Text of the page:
British Caledonian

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British Caledonian
British caledonian 70s logo.svg
IATA
BR
ICAO
BCC
Callsign
CALEDONIAN
Founded 1970
Ceased operations 1988
(taken over by British Airways)
Hubs London Gatwick Airport
Airport lounge Clansmen Lounge
Subsidiaries
British Caledonian Aircraft Trading (1974—1987),
British Caledonian Airways Charter (1982—1985),
British Caledonian Flight Training (1985—1987),
British Caledonian Helicopters (1979—1987),
British Caledonian Travel Holdings (1982—1985),
Cal Air International (1985—1987),
Caledonian Airmotive
(1981-1986),
Caledonian Airways (Charter) (1970—1982),
Caledonian Airways (Leasing) (1970—1974),
Caledonian Equipment Holdings (1970—1974),
Caledonian Far East Airways (1985—1987),
Caledonian Hotel Holdings (1985—1986),
Caledonian Hotel Management (1970—1984),
Caledonian Leisure Holdings (1985—1986)
Fleet size 26 jet aircraft
(5 Boeing 747-200s,
8 McDonnell-Douglas DC-10-30s,
13 BAC One-Eleven 500s)
as of 21 December 1987
Destinations 40+
(British Isles,
Continental Europe,
West Africa,
Southern Africa,
Middle East,
Far East,
North America)
as of 21 December 1987
Company slogan Let's go British Caledonian. (1970s)
We never forget you have a choice. (1980s)
Parent company Caledonian Airways Ltd
(1970—1981),
Caledonian Aviation Group PLC (1982—1985),
British Caledonian Group plc (1986—1987)
Headquarters London Gatwick Airport
(1970—1980)
Caledonian House, Lowfield Heath, Crawley, West Sussex, UK (1981—1987)
Key people
Sir Adam Thomson,
John de la Haye,
Sir Peter Masefield,
Alastair Pugh,
Capt. P.A. MacKenzie,
David Coltman,
Ian Ritchie,
Trevor Boud,
Leonard N. Bebchick,
Frank A. Hope,
Dennis H. Walter

British Caledonian (BCal) was a private, British independent airline, operating out of Gatwick Airport in the 1970s and 1980s. It came into being in November 1970 when the Scottish charter airline Caledonian Airways, at the time Britain's second-largest, wholly privately owned, independent airline, took over British United Airways (BUA), then the largest British independent airline as well as the United Kingdom's leading independent scheduled carrier. The BUA takeover enabled Caledonian to realise its long-held ambition to transform itself into a scheduled airline. The merged entity eventually became Britain's foremost independent, international scheduled airline.

A series of major setbacks during the 1980s as well as the airline's inability to grow to the minimum size to become a viable "Second Force" as envisaged in the 1969 Edwards report led to increasing financial difficulties during the second half of that decade. This was the time the airline began looking for a merger partner to improve its competitive position. In December 1987, British Airways gained control of the airline.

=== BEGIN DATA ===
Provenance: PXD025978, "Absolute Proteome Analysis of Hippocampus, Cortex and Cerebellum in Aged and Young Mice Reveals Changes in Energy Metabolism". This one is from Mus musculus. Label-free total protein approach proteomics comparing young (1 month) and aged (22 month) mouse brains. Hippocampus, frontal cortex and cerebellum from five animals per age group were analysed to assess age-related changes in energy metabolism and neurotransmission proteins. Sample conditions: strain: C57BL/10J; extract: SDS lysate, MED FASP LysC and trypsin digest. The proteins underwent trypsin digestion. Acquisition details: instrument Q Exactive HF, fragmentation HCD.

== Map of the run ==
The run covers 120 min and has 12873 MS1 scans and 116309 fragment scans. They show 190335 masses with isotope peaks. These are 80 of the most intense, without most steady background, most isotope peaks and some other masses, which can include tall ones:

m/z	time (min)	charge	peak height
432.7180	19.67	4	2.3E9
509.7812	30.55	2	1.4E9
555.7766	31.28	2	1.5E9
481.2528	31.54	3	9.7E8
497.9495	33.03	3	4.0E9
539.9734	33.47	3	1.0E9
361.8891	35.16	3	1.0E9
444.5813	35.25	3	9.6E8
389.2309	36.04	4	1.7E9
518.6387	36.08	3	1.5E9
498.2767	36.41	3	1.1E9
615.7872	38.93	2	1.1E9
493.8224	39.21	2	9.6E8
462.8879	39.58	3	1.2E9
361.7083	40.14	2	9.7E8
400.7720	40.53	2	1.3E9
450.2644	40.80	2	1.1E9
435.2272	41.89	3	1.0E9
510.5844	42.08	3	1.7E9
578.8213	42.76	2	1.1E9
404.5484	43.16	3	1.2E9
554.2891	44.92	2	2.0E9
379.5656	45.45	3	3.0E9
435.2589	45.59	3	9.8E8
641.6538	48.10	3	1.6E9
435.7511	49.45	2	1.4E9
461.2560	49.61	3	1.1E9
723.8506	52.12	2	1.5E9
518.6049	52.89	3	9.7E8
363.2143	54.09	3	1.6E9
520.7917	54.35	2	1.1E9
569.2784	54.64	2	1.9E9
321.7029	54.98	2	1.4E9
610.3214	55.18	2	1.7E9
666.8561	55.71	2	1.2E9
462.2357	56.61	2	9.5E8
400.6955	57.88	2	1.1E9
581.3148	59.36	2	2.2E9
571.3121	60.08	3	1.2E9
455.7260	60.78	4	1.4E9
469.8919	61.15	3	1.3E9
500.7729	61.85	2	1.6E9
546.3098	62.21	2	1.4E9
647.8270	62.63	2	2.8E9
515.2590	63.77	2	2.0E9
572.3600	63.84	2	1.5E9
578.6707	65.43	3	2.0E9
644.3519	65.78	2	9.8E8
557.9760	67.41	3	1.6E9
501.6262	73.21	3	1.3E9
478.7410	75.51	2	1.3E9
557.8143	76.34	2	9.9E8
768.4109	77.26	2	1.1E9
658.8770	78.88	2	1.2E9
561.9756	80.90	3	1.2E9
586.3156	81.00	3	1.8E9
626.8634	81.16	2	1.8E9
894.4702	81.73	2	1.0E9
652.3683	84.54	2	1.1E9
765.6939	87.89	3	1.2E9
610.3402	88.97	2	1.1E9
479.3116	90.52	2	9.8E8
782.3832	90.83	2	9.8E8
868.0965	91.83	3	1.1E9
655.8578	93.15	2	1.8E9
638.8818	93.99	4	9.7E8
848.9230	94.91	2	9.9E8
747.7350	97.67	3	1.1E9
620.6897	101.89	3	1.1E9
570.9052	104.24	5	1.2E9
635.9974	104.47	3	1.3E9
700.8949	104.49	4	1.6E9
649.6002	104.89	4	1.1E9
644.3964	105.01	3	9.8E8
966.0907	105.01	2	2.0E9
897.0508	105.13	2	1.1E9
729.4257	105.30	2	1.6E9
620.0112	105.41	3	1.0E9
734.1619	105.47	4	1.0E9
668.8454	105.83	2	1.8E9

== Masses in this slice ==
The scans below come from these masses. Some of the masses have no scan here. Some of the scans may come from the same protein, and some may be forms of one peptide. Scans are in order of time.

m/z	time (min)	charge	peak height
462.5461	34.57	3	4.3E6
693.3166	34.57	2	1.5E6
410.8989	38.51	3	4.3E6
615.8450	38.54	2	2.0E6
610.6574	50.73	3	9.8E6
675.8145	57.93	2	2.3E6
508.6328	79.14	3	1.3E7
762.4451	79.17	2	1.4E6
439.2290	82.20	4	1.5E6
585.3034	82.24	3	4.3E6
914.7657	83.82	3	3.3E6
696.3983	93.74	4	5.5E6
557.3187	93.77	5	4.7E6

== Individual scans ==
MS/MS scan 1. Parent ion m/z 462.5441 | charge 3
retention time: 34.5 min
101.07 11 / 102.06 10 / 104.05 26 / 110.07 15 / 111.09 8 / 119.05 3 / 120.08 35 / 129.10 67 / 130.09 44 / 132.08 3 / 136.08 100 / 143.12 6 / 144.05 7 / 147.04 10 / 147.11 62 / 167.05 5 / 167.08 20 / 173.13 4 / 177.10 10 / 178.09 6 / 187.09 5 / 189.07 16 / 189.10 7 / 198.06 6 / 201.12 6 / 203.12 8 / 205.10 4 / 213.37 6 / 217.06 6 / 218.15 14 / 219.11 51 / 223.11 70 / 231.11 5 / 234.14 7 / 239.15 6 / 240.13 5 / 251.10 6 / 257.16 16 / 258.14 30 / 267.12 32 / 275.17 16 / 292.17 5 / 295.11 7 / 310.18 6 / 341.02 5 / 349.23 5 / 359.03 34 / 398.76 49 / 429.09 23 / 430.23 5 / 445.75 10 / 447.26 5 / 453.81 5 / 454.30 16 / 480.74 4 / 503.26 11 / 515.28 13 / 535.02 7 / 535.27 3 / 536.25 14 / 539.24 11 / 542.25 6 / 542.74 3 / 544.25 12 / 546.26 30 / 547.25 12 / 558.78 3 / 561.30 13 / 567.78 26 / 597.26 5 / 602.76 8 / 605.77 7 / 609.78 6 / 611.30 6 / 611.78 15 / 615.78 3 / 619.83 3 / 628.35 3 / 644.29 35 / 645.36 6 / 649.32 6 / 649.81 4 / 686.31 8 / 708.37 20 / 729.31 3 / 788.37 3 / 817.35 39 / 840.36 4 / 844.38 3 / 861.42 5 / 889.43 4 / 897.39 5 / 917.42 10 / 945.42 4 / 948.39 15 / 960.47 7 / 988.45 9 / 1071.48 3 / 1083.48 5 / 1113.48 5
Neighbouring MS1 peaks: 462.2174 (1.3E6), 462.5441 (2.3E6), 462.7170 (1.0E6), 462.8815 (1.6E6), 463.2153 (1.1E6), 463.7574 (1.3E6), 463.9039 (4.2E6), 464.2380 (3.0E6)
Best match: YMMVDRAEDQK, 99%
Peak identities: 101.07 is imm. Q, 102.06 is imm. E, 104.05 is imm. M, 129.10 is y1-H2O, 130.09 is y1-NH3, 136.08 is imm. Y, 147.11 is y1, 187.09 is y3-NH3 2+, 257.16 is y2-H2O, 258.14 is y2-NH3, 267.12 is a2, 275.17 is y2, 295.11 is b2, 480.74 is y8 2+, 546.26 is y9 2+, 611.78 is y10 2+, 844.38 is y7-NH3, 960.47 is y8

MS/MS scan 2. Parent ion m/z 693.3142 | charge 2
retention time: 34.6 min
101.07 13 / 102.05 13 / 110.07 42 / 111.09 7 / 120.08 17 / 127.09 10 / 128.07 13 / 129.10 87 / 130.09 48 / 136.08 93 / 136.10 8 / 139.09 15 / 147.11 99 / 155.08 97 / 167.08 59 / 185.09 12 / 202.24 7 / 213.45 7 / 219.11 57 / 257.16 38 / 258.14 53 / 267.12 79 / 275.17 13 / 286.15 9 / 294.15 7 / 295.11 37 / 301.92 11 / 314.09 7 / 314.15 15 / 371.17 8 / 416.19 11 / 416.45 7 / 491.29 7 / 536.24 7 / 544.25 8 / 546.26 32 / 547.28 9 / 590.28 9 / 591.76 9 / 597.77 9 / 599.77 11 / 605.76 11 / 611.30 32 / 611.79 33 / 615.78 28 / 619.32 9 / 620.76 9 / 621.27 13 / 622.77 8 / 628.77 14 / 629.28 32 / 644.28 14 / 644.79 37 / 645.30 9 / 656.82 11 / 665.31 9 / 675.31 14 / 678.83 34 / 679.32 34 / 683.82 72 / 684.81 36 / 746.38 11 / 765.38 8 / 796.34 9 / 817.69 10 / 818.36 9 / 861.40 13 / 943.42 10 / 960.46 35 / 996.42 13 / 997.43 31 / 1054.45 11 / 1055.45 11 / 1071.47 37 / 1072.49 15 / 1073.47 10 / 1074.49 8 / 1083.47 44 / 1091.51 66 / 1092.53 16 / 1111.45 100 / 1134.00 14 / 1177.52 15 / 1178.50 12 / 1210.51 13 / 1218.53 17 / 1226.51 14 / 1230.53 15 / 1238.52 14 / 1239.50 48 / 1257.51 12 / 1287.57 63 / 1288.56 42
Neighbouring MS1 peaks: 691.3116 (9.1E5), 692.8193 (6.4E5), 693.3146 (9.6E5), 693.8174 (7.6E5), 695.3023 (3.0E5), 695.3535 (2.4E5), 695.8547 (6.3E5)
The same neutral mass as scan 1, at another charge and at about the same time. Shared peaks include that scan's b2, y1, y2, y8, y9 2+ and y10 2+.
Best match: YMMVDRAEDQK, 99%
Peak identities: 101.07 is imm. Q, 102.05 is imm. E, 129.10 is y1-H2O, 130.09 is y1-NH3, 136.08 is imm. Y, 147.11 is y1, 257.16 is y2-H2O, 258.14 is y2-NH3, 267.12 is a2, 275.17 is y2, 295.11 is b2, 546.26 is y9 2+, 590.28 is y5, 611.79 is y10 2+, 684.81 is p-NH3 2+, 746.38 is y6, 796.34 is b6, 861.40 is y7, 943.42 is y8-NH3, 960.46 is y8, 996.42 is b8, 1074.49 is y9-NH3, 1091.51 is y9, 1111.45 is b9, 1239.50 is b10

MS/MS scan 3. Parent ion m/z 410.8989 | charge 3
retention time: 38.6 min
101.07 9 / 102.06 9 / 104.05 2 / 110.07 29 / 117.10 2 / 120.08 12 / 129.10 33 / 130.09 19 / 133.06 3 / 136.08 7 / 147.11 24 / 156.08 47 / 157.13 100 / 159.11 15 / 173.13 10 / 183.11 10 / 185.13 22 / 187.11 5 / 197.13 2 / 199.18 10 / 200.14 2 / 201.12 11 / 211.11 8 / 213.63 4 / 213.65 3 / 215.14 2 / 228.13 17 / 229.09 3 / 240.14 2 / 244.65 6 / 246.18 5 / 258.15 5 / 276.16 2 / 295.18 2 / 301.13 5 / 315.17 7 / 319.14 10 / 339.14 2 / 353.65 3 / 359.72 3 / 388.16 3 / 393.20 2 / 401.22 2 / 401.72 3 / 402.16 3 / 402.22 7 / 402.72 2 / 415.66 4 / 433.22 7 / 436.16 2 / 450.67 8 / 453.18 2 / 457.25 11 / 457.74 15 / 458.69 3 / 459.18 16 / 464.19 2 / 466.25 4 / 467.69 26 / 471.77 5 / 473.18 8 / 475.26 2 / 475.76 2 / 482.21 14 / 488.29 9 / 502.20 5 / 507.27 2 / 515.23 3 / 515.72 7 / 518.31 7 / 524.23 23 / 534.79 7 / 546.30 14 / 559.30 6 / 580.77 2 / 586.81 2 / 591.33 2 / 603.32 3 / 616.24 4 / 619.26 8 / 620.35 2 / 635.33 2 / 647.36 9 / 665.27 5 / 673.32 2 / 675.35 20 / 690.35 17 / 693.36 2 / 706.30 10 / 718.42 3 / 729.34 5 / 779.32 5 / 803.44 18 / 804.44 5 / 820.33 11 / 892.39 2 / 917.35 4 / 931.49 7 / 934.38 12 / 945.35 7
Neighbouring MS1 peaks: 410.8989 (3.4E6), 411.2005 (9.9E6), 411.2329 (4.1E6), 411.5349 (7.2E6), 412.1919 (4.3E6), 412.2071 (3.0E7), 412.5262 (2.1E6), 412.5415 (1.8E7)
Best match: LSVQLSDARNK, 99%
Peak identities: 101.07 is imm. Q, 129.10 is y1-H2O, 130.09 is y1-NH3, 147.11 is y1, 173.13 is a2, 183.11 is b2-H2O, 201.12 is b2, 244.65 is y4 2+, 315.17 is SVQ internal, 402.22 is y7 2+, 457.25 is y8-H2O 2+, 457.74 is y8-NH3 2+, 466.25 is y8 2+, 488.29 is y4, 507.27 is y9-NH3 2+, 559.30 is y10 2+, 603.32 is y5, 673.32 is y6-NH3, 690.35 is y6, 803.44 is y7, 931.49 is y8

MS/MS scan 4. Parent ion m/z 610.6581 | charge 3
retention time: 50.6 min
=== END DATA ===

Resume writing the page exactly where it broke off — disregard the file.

The 1970s[edit]

During the 1970s, British Caledonian assumed the role of the UK's "Second Force" to counterbalance the near-monopoly of the corporations, which provided 90% of all UK scheduled air transport capacity at the beginning of the decade.[1][2] This entailed expanding the inherited scheduled network to provide effective competition to established rivals on a number of key routes, as well as augmenting the acquired fleet with the latest generation narrow-, widebody and supersonic transport airliners to maintain a competitive edge.[3][4][5]

The rapid expansion of the "Second Force" suffered a temporary setback during the recession following in the wake of the 1973 oil crisis. This undermined the financial stability of the "Second Force" during its formative years. It also threatened its survival at that stage.

Following economic revival during that decade's second half, the "Second Force" regained its financial stability, enabling it to expand again and to become profitable.

The 1980s[edit]

1980s logo
Livery of British Caledonian on an Airbus A310-200 ca. 1984

There were many ups and downs for British Caledonian during the 1980s. BCal suffered a series of major setbacks as a result of several geopolitical events that occurred during that decade. These events significantly weakened BCal operationally and financially. They were the main factors that contributed to the airline's demise during the second half of that decade.

Reasons for the failure of British Caledonian[edit]

Aircraft operated[edit]

Fleet details[edit]

BCal and its subsidiaries operated the following fixed wing aircraft types:

British Caledonian BAC One-Eleven 200 at London Gatwick Airport in 1973.
View of the port (left) number 1 & 2 Pratt & Whitney JT3D jet engines of a British Caledonian Boeing 707, June 1975.
British Caledonian Boeing 707-320C, registration G-AXRS, seen at Prestwick Airport ca. 1972. The aircraft operated the inaugural flight between London Gatwick and Houston on 24 October 1977.
A British Caledonian Boeing 747-200M seen at London Gatwick in 1986.
British Caledonian McDonnell Douglas DC-10-30 at Manchester on schedule to New York JFK in 1987.
A British Caledonian Boeing 747-200 seen in 1988.

Fleet in 1972[edit]

In May 1972 BCal's fleet comprised 32 jet aircraft.[6]

BCal fleet in May 1972
Aircraft Number
Boeing 707-320C 8
Vickers VC10 1103/9 4
BAC One-Eleven 500 13
BAC One-Eleven 200 7
Total 32